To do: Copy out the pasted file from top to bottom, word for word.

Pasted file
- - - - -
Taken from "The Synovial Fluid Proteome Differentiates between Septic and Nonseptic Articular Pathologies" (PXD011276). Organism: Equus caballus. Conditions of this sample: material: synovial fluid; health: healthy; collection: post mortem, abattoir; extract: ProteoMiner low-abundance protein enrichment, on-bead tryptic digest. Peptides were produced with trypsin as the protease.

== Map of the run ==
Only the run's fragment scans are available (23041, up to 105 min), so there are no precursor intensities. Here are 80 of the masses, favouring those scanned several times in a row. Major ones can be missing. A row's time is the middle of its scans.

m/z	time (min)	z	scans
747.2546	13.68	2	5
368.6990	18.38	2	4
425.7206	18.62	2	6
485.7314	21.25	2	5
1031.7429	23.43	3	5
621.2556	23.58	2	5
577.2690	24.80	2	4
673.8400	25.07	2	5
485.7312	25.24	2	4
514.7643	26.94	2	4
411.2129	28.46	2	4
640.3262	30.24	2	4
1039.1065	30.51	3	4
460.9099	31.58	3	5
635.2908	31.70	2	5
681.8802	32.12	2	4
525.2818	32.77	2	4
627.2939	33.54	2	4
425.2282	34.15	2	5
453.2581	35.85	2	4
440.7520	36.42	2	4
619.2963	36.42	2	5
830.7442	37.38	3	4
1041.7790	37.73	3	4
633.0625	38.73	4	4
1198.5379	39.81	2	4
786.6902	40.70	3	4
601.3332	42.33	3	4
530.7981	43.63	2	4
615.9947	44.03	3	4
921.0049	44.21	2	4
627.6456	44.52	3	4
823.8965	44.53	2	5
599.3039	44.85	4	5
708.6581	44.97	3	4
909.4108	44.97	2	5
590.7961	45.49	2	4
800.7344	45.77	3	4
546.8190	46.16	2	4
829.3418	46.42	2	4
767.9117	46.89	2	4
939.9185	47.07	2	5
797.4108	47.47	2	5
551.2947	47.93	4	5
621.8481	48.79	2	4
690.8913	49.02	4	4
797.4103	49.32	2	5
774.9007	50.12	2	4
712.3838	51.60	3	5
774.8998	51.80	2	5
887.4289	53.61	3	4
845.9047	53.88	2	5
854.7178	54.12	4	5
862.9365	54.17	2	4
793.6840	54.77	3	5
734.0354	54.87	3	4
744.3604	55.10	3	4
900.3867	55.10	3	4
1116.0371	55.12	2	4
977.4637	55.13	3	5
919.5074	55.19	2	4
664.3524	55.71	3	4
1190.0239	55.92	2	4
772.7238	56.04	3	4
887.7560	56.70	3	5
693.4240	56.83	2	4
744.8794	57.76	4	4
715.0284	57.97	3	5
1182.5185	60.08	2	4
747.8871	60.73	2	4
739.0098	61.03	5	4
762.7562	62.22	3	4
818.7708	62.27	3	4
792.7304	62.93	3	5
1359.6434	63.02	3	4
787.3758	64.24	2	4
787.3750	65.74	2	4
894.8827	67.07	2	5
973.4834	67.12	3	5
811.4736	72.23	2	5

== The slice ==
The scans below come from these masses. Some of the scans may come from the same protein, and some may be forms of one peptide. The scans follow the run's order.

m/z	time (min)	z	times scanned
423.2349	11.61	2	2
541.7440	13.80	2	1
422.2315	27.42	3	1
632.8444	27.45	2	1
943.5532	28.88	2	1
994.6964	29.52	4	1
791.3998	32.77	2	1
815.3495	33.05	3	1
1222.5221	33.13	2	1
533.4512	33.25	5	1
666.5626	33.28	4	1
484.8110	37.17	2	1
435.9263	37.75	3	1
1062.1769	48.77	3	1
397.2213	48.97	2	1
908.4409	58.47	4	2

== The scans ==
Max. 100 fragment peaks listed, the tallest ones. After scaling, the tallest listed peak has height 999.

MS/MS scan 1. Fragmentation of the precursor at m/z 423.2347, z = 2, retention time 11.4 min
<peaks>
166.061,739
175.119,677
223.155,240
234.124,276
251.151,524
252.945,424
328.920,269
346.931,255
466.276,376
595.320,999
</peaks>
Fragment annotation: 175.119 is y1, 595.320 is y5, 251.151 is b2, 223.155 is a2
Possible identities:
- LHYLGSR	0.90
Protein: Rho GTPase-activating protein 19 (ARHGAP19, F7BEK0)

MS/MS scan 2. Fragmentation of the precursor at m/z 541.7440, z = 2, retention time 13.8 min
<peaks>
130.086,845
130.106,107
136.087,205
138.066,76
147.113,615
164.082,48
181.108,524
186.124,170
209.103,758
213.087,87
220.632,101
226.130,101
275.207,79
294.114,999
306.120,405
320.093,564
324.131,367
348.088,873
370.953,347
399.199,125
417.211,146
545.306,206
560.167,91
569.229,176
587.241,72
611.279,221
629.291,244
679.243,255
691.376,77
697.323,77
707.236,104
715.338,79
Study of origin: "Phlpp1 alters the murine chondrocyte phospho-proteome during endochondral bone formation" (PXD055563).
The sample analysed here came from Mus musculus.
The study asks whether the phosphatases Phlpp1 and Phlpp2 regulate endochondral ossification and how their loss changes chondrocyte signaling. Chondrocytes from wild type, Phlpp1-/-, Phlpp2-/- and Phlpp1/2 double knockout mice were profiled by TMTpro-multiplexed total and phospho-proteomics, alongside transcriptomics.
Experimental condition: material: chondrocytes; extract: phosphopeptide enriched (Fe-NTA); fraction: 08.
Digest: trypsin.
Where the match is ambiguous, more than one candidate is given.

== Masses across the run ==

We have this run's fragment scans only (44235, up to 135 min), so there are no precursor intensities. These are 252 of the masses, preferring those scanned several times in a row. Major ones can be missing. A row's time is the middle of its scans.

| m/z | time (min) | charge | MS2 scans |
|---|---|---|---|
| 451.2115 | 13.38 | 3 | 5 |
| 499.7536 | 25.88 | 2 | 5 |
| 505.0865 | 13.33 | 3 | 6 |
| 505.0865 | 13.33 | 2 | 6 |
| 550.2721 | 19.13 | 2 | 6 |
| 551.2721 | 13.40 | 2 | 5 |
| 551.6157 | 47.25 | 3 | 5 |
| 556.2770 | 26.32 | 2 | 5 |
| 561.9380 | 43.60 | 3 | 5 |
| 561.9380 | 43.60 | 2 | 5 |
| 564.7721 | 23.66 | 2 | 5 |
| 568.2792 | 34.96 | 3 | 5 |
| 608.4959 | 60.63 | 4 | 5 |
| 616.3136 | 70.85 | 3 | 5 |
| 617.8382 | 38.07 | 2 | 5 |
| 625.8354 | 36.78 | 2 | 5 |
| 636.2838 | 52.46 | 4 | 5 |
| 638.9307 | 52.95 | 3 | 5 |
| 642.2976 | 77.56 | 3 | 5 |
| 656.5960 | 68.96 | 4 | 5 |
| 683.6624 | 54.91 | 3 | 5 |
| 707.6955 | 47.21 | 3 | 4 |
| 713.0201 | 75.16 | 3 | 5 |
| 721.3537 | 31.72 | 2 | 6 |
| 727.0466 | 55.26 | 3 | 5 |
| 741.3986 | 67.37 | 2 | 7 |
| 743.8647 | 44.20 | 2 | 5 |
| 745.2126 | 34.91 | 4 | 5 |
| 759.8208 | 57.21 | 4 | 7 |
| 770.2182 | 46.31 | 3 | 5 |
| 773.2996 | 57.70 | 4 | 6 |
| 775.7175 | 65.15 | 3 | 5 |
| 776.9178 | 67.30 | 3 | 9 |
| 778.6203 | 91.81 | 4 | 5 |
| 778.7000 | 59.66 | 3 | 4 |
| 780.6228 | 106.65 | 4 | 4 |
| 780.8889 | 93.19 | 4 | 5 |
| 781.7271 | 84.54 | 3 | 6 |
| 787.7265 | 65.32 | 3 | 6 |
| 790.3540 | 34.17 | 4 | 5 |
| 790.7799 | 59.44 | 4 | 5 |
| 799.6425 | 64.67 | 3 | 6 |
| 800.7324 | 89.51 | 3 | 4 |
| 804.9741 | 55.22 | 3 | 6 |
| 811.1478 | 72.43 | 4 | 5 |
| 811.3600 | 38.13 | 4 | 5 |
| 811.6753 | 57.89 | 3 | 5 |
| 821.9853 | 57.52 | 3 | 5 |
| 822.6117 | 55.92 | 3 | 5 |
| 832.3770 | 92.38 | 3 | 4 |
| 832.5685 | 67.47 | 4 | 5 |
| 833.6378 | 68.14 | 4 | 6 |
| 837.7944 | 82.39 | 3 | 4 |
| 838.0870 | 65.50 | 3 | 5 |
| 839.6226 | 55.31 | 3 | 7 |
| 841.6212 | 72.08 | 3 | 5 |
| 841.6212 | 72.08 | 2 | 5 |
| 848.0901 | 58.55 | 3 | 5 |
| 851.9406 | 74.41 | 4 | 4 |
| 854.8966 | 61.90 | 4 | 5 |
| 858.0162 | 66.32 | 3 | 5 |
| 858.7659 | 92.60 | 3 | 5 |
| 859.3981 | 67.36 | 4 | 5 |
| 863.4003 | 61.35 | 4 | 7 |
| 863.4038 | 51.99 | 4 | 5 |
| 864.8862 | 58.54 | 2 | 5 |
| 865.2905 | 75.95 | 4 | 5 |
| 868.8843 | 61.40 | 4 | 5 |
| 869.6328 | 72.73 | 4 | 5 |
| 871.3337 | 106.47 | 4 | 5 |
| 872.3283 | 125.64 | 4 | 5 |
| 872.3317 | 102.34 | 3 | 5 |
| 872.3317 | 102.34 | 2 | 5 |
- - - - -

Taken from "The Synovial Fluid Proteome Differentiates between Septic and Nonseptic Articular Pathologies" (PXD011276). Organism: Equus caballus. Conditions of this sample: material: synovial fluid; health: healthy; collection: post mortem, abattoir; extract: ProteoMiner low-abundance protein enrichment, on-bead tryptic digest. Peptides were produced with trypsin as the protease.

== Map of the run ==
Only the run's fragment scans are available (23041, up to 105 min), so there are no precursor intensities. Here are 80 of the masses, favouring those scanned several times in a row. Major ones can be missing. A row's time is the middle of its scans.

m/z	time (min)	z	scans
747.2546	13.68	2	5
368.6990	18.38	2	4
425.7206	18.62	2	6
485.7314	21.25	2	5
1031.7429	23.43	3	5
621.2556	23.58	2	5
577.2690	24.80	2	4
673.8400	25.07	2	5
485.7312	25.24	2	4
514.7643	26.94	2	4
411.2129	28.46	2	4
640.3262	30.24	2	4
1039.1065	30.51	3	4
460.9099	31.58	3	5
635.2908	31.70	2	5
681.8802	32.12	2	4
525.2818	32.77	2	4
627.2939	33.54	2	4
425.2282	34.15	2	5
453.2581	35.85	2	4
440.7520	36.42	2	4
619.2963	36.42	2	5
830.7442	37.38	3	4
1041.7790	37.73	3	4
633.0625	38.73	4	4
1198.5379	39.81	2	4
786.6902	40.70	3	4
601.3332	42.33	3	4
530.7981	43.63	2	4
615.9947	44.03	3	4
921.0049	44.21	2	4
627.6456	44.52	3	4
823.8965	44.53	2	5
599.3039	44.85	4	5
708.6581	44.97	3	4
909.4108	44.97	2	5
590.7961	45.49	2	4
800.7344	45.77	3	4
546.8190	46.16	2	4
829.3418	46.42	2	4
767.9117	46.89	2	4
939.9185	47.07	2	5
797.4108	47.47	2	5
551.2947	47.93	4	5
621.8481	48.79	2	4
690.8913	49.02	4	4
797.4103	49.32	2	5
774.9007	50.12	2	4
712.3838	51.60	3	5
774.8998	51.80	2	5
887.4289	53.61	3	4
845.9047	53.88	2	5
854.7178	54.12	4	5
862.9365	54.17	2	4
793.6840	54.77	3	5
734.0354	54.87	3	4
744.3604	55.10	3	4
900.3867	55.10	3	4
1116.0371	55.12	2	4
977.4637	55.13	3	5
919.5074	55.19	2	4
664.3524	55.71	3	4
1190.0239	55.92	2	4
772.7238	56.04	3	4
887.7560	56.70	3	5
693.4240	56.83	2	4
744.8794	57.76	4	4
715.0284	57.97	3	5
1182.5185	60.08	2	4
747.8871	60.73	2	4
739.0098	61.03	5	4
762.7562	62.22	3	4
818.7708	62.27	3	4
792.7304	62.93	3	5
1359.6434	63.02	3	4
787.3758	64.24	2	4
787.3750	65.74	2	4
894.8827	67.07	2	5
973.4834	67.12	3	5
811.4736	72.23	2	5

== The slice ==
The scans below come from these masses. Some of the scans may come from the same protein, and some may be forms of one peptide. The scans follow the run's order.

m/z	time (min)	z	times scanned
423.2349	11.61	2	2
541.7440	13.80	2	1
422.2315	27.42	3	1
632.8444	27.45	2	1
943.5532	28.88	2	1
994.6964	29.52	4	1
791.3998	32.77	2	1
815.3495	33.05	3	1
1222.5221	33.13	2	1
533.4512	33.25	5	1
666.5626	33.28	4	1
484.8110	37.17	2	1
435.9263	37.75	3	1
1062.1769	48.77	3	1
397.2213	48.97	2	1
908.4409	58.47	4	2

== The scans ==
Max. 100 fragment peaks listed, the tallest ones. After scaling, the tallest listed peak has height 999.

MS/MS scan 1. Fragmentation of the precursor at m/z 423.2347, z = 2, retention time 11.4 min
<peaks>
166.061,739
175.119,677
223.155,240
234.124,276
251.151,524
252.945,424
328.920,269
346.931,255
466.276,376
595.320,999
</peaks>
Fragment annotation: 175.119 is y1, 595.320 is y5, 251.151 is b2, 223.155 is a2
Possible identities:
- LHYLGSR	0.90
Protein: Rho GTPase-activating protein 19 (ARHGAP19, F7BEK0)

MS/MS scan 2. Fragmentation of the precursor at m/z 541.7440, z = 2, retention time 13.8 min
<peaks>
130.086,845
130.106,107
136.087,205
138.066,76
147.113,615
164.082,48
181.108,524
186.124,170
209.103,758
213.087,87
220.632,101
226.130,101
275.207,79
294.114,999
306.120,405
320.093,564
324.131,367
348.088,873
370.953,347
399.199,125
417.211,146
545.306,206
560.167,91
569.229,176
587.241,72
611.279,221
629.291,244
679.243,255
691.376,77
697.323,77
707.236,104
715.338,79
Study of origin: "Phlpp1 alters the murine chondrocyte phospho-proteome during endochondral bone formation" (PXD055563).
The sample analysed here came from Mus musculus.
The study asks whether the phosphatases Phlpp1 and Phlpp2 regulate endochondral ossification and how their loss changes chondrocyte signaling. Chondrocytes from wild type, Phlpp1-/-, Phlpp2-/- and Phlpp1/2 double knockout mice were profiled by TMTpro-multiplexed total and phospho-proteomics, alongside transcriptomics.
Experimental condition: material: chondrocytes; extract: phosphopeptide enriched (Fe-NTA); fraction: 08.
Digest: trypsin.
Where the match is ambiguous, more than one candidate is given.

== Masses across the run ==

We have this run's fragment scans only (44235, up to 135 min), so there are no precursor intensities. These are 252 of the masses, preferring those scanned several times in a row. Major ones can be missing. A row's time is the middle of its scans.

| m/z | time (min) | charge | MS2 scans |
|---|---|---|---|
| 451.2115 | 13.38 | 3 | 5 |
| 499.7536 | 25.88 | 2 | 5 |
| 505.0865 | 13.33 | 3 | 6 |
| 505.0865 | 13.33 | 2 | 6 |
| 550.2721 | 19.13 | 2 | 6 |
| 551.2721 | 13.40 | 2 | 5 |
| 551.6157 | 47.25 | 3 | 5 |
| 556.2770 | 26.32 | 2 | 5 |
| 561.9380 | 43.60 | 3 | 5 |
| 561.9380 | 43.60 | 2 | 5 |
| 564.7721 | 23.66 | 2 | 5 |
| 568.2792 | 34.96 | 3 | 5 |
| 608.4959 | 60.63 | 4 | 5 |
| 616.3136 | 70.85 | 3 | 5 |
| 617.8382 | 38.07 | 2 | 5 |
| 625.8354 | 36.78 | 2 | 5 |
| 636.2838 | 52.46 | 4 | 5 |
| 638.9307 | 52.95 | 3 | 5 |
| 642.2976 | 77.56 | 3 | 5 |
| 656.5960 | 68.96 | 4 | 5 |
| 683.6624 | 54.91 | 3 | 5 |
| 707.6955 | 47.21 | 3 | 4 |
| 713.0201 | 75.16 | 3 | 5 |
| 721.3537 | 31.72 | 2 | 6 |
| 727.0466 | 55.26 | 3 | 5 |
| 741.3986 | 67.37 | 2 | 7 |
| 743.8647 | 44.20 | 2 | 5 |
| 745.2126 | 34.91 | 4 | 5 |
| 759.8208 | 57.21 | 4 | 7 |
| 770.2182 | 46.31 | 3 | 5 |
| 773.2996 | 57.70 | 4 | 6 |
| 775.7175 | 65.15 | 3 | 5 |
| 776.9178 | 67.30 | 3 | 9 |
| 778.6203 | 91.81 | 4 | 5 |
| 778.7000 | 59.66 | 3 | 4 |
| 780.6228 | 106.65 | 4 | 4 |
| 780.8889 | 93.19 | 4 | 5 |
| 781.7271 | 84.54 | 3 | 6 |
| 787.7265 | 65.32 | 3 | 6 |
| 790.3540 | 34.17 | 4 | 5 |
| 790.7799 | 59.44 | 4 | 5 |
| 799.6425 | 64.67 | 3 | 6 |
| 800.7324 | 89.51 | 3 | 4 |
| 804.9741 | 55.22 | 3 | 6 |
| 811.1478 | 72.43 | 4 | 5 |
| 811.3600 | 38.13 | 4 | 5 |
| 811.6753 | 57.89 | 3 | 5 |
| 821.9853 | 57.52 | 3 | 5 |
| 822.6117 | 55.92 | 3 | 5 |
| 832.3770 | 92.38 | 3 | 4 |
| 832.5685 | 67.47 | 4 | 5 |
| 833.6378 | 68.14 | 4 | 6 |
| 837.7944 | 82.39 | 3 | 4 |
| 838.0870 | 65.50 | 3 | 5 |
| 839.6226 | 55.31 | 3 | 7 |
| 841.6212 | 72.08 | 3 | 5 |
| 841.6212 | 72.08 | 2 | 5 |
| 848.0901 | 58.55 | 3 | 5 |
| 851.9406 | 74.41 | 4 | 4 |
| 854.8966 | 61.90 | 4 | 5 |
| 858.0162 | 66.32 | 3 | 5 |
| 858.7659 | 92.60 | 3 | 5 |
| 859.3981 | 67.36 | 4 | 5 |
| 863.4003 | 61.35 | 4 | 7 |
| 863.4038 | 51.99 | 4 | 5 |
| 864.8862 | 58.54 | 2 | 5 |
| 865.2905 | 75.95 | 4 | 5 |
| 868.8843 | 61.40 | 4 | 5 |
| 869.6328 | 72.73 | 4 | 5 |
| 871.3337 | 106.47 | 4 | 5 |
| 872.3283 | 125.64 | 4 | 5 |
| 872.3317 | 102.34 | 3 | 5 |
| 872.3317 | 102.34 | 2 | 5 |